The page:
Because it has high sulphur content, Alberta crude is not suitable for some refiners. It’s not an issue for the Chinese buyers, however, Platts notes. Some of the Alberta crude China has purchased appears to be intended mostly for making asphalt.
A lack of both pipeline and rail capacity has led to a recent record discount of about US$50 per barrel for Alberta oil, compared with American oil. About US$15 to US$20 of that discount can be attributed to the lesser value that is placed on heavier crudes like Alberta’s, compared with other oils, because an extra step is needed to refine it, making it costlier to refine. But about US$30 of the current discount is attributable to a lack of pipeline and rail capacity. That steep discount may now be improving the economics of Alberta oil for Asian buyers.
“Arbitrage economics to import Alberta’s landlocked oil had often been difficult due to hefty transportation and logistics costs,” Platts notes. “Asian trade sources also noted that Vancouver was an expensive port to export oil from due to strict environmental regulations for tankers.
“However, with cash differentials for heavy sour Canadian grades including Cold Lake Blend and WCS [Western Canadian Select] consistently remaining at steep discounts this year, various Northeast Asian end-users have stepped up their heavy Canadian crude imports.”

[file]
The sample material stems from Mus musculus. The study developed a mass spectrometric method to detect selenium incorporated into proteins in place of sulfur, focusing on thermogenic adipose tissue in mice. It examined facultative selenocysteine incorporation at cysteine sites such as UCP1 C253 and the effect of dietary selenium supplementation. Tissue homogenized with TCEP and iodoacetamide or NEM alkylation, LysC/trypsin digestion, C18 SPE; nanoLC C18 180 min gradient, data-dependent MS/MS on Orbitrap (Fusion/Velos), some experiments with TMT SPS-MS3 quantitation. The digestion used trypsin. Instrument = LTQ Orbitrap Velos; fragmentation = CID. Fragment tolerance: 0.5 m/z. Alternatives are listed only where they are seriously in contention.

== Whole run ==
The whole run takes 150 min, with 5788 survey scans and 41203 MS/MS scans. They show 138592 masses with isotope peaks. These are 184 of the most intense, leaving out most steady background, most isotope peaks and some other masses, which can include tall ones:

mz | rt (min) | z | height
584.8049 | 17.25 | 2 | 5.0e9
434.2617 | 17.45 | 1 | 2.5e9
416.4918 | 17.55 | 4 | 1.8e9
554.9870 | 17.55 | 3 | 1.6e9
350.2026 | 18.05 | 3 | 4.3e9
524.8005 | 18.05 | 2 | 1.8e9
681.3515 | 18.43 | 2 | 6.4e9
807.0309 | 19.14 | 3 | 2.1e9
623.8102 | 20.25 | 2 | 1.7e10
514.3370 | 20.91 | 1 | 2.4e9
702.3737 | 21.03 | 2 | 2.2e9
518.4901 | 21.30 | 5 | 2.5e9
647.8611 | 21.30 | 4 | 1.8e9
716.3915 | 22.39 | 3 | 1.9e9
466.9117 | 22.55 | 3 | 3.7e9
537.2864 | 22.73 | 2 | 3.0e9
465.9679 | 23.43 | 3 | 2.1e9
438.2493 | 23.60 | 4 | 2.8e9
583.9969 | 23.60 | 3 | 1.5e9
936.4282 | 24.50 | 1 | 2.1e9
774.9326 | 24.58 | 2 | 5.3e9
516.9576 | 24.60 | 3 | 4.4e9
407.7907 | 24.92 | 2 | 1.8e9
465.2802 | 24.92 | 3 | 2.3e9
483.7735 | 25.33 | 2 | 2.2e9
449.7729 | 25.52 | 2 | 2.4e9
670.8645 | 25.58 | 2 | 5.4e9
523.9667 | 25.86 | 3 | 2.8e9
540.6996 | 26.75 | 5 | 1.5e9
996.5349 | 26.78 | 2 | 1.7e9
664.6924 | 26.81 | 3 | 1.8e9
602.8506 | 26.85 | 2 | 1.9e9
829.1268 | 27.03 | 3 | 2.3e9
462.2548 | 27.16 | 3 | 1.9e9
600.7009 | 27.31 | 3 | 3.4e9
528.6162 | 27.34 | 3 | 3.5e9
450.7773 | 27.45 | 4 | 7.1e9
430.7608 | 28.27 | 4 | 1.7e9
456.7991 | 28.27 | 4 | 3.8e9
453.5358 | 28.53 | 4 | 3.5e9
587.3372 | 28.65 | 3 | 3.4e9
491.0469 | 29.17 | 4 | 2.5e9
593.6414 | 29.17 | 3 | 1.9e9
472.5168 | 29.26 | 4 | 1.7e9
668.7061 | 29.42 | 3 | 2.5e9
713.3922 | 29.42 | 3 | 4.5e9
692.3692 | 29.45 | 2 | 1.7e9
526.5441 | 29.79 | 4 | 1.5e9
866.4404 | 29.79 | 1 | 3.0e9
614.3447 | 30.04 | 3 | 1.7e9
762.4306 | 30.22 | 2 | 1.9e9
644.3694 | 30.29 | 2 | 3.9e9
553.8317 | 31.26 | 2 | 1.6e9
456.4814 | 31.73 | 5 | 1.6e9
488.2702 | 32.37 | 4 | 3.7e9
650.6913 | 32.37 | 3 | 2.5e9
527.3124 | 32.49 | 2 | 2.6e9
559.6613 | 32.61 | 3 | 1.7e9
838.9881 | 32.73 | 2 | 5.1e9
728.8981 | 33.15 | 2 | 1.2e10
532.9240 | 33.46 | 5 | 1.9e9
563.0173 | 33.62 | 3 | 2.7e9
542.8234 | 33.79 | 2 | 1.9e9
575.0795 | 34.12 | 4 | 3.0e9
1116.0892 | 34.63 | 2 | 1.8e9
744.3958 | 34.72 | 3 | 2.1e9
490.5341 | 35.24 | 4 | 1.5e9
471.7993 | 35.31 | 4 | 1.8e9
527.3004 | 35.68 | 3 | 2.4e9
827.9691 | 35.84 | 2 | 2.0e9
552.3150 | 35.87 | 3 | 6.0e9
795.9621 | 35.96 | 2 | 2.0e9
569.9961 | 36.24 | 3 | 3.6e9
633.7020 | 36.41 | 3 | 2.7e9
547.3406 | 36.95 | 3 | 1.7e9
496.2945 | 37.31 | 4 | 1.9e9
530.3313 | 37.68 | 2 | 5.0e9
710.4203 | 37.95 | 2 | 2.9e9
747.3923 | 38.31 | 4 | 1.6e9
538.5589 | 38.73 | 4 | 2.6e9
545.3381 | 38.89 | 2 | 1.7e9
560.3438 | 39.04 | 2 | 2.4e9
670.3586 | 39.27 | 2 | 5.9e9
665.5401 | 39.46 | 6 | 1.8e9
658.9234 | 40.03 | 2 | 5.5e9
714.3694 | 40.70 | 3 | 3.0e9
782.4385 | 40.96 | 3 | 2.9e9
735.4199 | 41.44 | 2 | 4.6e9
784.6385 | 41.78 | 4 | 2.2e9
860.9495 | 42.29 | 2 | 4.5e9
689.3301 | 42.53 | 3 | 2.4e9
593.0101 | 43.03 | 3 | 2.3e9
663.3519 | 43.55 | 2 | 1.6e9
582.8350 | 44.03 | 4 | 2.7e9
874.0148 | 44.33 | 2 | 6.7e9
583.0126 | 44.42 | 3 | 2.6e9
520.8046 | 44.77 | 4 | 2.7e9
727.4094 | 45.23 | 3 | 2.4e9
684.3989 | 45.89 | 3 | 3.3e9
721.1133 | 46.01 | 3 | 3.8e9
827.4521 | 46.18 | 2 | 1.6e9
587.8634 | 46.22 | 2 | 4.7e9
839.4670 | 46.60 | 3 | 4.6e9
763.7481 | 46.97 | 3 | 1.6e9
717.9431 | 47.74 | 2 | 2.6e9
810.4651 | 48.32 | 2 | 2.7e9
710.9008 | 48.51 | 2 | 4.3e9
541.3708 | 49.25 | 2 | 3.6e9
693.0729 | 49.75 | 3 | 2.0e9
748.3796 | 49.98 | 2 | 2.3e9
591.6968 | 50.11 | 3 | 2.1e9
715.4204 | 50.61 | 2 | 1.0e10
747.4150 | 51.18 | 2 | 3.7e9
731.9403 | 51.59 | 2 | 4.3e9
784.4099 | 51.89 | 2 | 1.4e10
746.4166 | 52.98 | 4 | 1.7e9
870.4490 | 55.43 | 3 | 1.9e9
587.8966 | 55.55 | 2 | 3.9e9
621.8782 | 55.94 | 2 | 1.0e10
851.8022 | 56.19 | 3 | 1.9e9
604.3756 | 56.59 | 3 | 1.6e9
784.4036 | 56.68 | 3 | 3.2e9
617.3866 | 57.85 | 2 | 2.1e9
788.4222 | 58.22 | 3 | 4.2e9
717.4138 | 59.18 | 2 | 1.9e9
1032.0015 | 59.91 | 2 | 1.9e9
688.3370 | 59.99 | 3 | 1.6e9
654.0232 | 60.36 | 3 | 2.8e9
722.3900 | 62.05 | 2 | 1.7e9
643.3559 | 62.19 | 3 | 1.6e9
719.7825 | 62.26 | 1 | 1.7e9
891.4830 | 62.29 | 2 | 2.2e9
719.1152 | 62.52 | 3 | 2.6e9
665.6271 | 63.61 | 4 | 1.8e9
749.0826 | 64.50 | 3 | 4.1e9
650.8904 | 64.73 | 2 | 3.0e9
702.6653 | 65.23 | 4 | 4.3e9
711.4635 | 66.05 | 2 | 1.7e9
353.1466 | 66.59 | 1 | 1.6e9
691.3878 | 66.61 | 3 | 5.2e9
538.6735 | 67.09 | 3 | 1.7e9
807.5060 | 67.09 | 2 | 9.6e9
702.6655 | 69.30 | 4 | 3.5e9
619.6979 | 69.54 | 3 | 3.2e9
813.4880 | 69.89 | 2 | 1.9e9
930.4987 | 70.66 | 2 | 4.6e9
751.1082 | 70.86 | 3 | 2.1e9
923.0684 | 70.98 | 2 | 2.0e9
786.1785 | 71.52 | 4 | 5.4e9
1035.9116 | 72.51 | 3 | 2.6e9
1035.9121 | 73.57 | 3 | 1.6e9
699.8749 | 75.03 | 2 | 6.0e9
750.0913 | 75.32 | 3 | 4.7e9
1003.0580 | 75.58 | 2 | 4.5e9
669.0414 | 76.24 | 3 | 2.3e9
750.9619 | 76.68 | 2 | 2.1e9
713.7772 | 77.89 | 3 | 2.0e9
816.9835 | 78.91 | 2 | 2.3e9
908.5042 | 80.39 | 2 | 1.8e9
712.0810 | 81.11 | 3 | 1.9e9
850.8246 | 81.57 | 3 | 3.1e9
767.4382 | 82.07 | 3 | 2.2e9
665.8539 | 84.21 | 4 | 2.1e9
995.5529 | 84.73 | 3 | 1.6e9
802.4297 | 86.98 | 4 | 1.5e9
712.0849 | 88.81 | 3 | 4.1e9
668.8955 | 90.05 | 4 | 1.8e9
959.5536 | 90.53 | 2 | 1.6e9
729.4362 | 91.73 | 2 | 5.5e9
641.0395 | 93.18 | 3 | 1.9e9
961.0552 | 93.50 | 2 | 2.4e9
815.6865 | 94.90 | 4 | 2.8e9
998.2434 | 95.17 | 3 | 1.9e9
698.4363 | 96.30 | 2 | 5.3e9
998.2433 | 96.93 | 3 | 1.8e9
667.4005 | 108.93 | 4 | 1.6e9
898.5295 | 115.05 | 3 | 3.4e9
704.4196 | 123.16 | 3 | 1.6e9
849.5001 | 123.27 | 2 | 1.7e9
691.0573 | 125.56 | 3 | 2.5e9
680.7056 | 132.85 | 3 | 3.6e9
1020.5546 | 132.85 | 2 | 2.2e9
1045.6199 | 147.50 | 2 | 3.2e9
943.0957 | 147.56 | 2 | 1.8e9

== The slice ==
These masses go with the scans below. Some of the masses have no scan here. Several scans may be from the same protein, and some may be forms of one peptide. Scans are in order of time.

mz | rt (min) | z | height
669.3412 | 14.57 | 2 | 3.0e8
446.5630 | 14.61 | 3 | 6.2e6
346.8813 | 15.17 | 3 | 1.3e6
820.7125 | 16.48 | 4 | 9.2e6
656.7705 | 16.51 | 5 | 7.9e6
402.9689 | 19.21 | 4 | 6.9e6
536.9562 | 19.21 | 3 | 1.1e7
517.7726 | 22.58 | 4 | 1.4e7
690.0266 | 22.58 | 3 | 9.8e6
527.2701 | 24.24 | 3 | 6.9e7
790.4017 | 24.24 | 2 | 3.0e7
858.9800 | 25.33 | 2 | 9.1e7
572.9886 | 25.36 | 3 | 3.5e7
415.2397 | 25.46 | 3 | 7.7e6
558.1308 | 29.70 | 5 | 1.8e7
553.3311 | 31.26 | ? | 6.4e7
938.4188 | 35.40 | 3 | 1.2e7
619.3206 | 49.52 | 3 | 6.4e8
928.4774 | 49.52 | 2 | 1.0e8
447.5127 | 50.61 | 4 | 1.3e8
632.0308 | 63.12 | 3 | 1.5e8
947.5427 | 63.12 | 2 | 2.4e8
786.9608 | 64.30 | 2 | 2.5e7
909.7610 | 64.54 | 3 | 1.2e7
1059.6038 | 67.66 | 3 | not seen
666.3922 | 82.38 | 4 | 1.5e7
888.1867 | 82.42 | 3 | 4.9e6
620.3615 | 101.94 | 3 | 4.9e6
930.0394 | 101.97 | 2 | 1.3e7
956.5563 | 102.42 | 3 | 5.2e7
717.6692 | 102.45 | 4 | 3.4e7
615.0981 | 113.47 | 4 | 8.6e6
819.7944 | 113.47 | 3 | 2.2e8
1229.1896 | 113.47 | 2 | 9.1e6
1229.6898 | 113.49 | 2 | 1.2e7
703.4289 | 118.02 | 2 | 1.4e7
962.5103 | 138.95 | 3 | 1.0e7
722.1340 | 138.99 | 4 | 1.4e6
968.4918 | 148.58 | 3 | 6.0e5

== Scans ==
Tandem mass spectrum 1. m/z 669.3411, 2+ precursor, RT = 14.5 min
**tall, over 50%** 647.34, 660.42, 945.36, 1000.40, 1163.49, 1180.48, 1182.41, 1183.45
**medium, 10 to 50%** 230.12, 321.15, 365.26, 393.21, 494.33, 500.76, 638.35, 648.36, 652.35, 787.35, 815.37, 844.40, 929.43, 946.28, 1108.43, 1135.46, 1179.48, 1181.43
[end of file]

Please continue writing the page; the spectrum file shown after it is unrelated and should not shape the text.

But even if China’s demand for Alberta oil continues to rise, there’s limited pipeline and rail capacity to get it there.
The current Trans Mountain pipeline is stretched to capacity. Recently, only about 25,000 barrels per day (bpd) of heavy crude from Alberta have flowed on it, although in April it hit 88,000 bpd, according to the National Energy Board.
An Aframax tanker, which can hold up to 750,000 barrels, would take several days to fill with those kinds of flows.
“We’ve always thought the biggest limitation to exports to Asia was adequate, efficient pipeline capacity to the west coast, not that there wasn’t a market,” Birn said. “Asia as a whole is the second largest for heavy crude oil in the world.”
The largest is the U.S., and there, as well, there may be an increasing demand for Canadian heavy oil, despite the shale oil boom in the country.
Refineries on the U.S. Gulf Coast are configured to process heavy crude oil, with Canada, Mexico and Venezuela being some of the biggest suppliers. But Venezuela is on the verge of economic collapse, threatening its ability to continue to process and sell its oil.
Oil production in Mexico, meanwhile, has been falling for years, and now the new president, Andrés Manuel López Obrador, plans to restrict oil exports and keep Mexican oil for domestic refining purposes.
Meanwhile, U.S. sanctions on Iran mean an even tighter supply of heavy crude oil worldwide.
It all adds up to a potentially increasing demand for Canadian heavy oil in both Asia and the U.S.
“Venezuela is losing production – one of the fastest declines in the world – Iranian production is being tightened off by U.S. sanctions, Mexico is in a long-term decline, and then you have [López Obrador] talking down those exports as well,” Birn said.
“So you could see, if I’m a refinery that has heavy [refining capacity], whether I’m in Asia or in the Gulf Coast, why I might want to look around to try to lock into something else from somewhere else.
“Western Canadian production is about as stable as you get, when you look at 40-year production profiles. As a refinery, that’s the kind of production you want to lock into, because you can configure your facility to meet that production for many, many years.”